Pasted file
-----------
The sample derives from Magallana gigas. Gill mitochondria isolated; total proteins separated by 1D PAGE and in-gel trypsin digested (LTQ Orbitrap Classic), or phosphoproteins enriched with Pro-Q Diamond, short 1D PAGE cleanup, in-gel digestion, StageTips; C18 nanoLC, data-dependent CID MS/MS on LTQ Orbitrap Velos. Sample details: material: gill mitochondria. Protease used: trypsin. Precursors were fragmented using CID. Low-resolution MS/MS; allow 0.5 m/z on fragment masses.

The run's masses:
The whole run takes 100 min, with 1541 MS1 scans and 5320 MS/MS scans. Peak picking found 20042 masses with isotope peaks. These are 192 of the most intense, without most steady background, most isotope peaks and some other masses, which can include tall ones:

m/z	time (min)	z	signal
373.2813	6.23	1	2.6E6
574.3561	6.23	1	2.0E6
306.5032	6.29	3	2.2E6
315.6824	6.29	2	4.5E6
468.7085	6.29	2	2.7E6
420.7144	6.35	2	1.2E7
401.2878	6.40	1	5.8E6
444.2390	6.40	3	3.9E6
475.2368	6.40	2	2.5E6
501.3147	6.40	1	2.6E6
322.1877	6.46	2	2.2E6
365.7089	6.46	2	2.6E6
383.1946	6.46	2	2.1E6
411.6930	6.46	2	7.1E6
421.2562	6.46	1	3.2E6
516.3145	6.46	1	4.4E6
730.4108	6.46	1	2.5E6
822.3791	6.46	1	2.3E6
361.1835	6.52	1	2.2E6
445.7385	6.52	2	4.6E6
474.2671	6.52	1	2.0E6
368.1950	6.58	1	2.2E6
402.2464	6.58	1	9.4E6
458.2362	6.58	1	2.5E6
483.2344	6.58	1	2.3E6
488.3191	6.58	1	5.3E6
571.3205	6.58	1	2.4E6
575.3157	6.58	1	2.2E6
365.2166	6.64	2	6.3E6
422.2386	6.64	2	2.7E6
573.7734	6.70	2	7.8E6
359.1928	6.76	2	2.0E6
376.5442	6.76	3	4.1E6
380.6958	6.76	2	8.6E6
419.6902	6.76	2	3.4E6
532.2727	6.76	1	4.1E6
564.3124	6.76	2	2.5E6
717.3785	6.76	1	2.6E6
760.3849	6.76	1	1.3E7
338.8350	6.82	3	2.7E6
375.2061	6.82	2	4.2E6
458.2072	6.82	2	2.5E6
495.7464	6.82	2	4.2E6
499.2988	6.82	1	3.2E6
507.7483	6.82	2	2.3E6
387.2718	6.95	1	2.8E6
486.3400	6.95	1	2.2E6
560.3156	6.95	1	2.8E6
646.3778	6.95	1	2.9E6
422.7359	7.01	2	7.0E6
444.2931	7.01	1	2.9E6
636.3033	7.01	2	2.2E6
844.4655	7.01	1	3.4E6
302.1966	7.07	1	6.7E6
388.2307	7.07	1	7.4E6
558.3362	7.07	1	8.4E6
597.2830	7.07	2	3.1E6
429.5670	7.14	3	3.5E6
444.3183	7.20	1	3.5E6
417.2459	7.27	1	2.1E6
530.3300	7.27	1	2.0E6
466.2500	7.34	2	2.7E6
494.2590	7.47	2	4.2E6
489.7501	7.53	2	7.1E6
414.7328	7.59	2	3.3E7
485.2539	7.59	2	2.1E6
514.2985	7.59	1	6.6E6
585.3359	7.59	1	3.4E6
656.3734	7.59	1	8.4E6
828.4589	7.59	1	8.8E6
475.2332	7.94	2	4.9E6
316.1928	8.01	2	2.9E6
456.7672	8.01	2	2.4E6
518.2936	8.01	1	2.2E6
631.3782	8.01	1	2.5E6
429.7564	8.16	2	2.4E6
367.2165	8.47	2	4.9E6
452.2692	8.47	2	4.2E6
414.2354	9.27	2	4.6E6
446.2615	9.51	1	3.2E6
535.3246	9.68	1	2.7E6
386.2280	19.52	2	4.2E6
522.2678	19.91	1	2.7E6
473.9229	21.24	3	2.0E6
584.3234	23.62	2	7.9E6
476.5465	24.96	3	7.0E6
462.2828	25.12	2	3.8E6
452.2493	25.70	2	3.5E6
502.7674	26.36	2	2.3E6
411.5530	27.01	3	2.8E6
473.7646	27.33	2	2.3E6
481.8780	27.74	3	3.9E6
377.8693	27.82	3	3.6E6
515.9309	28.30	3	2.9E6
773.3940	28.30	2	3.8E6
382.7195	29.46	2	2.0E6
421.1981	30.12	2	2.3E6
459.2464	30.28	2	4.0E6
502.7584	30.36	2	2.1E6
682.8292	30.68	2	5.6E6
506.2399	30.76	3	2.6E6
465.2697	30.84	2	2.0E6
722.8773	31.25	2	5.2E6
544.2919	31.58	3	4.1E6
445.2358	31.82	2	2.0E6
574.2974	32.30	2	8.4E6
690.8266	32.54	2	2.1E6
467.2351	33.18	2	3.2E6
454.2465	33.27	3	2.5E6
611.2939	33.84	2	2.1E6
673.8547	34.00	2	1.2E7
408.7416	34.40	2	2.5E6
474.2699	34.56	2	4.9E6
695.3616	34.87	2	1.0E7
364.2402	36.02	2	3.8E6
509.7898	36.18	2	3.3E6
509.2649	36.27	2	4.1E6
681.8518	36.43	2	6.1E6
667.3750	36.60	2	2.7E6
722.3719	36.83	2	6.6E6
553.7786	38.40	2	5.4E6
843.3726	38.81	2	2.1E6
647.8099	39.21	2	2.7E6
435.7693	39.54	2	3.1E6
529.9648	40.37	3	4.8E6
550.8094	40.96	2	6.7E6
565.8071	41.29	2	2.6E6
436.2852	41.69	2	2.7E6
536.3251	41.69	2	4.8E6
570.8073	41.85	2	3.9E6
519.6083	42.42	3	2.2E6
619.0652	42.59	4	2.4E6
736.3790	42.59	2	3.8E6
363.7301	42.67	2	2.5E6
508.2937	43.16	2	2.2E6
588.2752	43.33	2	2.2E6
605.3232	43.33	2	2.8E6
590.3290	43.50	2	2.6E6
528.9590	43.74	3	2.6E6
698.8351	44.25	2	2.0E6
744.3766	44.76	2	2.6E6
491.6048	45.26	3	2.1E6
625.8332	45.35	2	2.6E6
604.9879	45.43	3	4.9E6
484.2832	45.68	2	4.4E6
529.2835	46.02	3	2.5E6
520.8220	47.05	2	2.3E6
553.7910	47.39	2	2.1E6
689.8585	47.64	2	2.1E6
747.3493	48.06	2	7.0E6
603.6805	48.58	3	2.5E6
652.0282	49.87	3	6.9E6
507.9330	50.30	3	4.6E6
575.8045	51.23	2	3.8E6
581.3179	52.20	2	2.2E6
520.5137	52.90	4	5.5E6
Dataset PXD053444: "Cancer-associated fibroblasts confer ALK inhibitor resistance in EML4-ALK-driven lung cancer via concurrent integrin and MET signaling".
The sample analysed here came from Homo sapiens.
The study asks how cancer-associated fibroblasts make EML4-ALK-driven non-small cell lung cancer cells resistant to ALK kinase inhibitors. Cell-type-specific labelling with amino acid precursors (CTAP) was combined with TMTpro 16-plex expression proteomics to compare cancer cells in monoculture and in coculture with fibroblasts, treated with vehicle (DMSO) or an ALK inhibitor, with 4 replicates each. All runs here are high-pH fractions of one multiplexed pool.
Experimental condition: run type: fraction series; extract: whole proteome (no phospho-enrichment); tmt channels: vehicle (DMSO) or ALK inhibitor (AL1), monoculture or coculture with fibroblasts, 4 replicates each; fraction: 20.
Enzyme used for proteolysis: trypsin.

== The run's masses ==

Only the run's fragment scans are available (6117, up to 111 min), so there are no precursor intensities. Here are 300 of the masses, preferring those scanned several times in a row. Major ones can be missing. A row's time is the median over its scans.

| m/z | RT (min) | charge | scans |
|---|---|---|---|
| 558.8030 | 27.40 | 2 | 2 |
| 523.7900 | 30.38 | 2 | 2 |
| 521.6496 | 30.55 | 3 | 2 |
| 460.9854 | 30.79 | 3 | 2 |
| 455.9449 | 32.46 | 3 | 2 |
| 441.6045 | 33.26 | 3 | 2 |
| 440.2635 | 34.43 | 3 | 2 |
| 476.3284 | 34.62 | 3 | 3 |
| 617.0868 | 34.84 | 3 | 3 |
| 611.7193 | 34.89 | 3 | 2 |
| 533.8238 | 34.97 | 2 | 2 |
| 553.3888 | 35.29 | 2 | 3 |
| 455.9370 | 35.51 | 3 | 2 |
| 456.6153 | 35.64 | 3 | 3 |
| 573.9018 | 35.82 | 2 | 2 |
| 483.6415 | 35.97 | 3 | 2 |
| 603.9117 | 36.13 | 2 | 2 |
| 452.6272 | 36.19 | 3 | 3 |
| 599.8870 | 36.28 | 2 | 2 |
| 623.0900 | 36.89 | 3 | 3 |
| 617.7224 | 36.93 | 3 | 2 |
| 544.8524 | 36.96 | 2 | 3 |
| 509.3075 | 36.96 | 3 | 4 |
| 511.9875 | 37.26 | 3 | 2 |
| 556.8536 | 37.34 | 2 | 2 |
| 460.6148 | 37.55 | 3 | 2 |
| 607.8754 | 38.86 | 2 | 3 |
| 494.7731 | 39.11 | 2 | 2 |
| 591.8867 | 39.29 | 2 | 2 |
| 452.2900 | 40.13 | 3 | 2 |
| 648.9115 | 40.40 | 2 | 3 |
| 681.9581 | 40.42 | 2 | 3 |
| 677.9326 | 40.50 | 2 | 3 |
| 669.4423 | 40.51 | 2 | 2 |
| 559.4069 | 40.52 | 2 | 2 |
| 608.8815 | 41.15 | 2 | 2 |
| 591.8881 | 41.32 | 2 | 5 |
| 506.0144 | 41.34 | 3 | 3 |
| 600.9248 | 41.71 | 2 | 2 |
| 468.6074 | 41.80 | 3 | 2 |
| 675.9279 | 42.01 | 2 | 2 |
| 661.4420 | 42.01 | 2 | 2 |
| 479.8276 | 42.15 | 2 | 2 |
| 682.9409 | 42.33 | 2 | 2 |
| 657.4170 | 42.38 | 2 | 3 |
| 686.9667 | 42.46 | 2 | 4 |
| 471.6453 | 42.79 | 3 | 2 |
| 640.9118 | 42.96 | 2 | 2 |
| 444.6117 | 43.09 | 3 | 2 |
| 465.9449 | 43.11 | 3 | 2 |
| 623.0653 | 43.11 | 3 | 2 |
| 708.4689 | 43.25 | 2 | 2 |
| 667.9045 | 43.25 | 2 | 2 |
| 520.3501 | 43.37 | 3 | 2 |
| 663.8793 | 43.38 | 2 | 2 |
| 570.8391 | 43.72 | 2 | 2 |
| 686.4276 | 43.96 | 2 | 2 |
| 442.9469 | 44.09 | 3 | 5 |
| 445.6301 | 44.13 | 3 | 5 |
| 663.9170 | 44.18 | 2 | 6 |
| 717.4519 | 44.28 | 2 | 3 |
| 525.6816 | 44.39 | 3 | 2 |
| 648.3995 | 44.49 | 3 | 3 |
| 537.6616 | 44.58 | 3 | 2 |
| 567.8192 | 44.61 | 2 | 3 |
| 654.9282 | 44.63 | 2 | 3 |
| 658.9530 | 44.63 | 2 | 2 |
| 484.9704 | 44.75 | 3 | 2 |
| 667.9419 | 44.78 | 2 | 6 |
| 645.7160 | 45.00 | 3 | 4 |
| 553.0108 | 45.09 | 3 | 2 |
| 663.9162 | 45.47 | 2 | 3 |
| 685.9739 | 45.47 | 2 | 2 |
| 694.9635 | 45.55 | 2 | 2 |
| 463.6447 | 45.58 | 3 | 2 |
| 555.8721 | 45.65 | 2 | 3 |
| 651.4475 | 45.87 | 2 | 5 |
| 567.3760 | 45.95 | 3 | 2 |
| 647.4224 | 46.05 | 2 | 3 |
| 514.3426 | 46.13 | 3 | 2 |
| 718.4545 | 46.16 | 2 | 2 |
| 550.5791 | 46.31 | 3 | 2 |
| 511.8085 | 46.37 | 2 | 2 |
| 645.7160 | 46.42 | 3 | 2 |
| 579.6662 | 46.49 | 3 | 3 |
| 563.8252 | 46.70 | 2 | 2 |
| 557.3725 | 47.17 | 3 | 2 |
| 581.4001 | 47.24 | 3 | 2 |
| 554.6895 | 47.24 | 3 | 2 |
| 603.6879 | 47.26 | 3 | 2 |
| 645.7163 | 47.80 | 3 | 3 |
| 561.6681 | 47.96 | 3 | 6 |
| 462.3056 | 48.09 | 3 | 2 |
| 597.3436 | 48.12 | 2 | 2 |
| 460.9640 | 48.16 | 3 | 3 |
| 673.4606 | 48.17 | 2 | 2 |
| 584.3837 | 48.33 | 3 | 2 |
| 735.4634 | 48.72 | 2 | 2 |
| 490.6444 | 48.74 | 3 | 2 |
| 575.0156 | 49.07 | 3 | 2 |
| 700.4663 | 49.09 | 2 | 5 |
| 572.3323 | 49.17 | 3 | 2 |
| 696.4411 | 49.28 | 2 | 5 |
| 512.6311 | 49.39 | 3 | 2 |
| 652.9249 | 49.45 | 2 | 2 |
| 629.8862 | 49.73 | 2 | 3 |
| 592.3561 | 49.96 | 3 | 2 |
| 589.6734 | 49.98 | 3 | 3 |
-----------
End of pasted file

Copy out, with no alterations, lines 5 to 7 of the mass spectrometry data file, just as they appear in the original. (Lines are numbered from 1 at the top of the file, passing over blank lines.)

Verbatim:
373.2813	6.23	1	2.6E6
574.3561	6.23	1	2.0E6
306.5032	6.29	3	2.2E6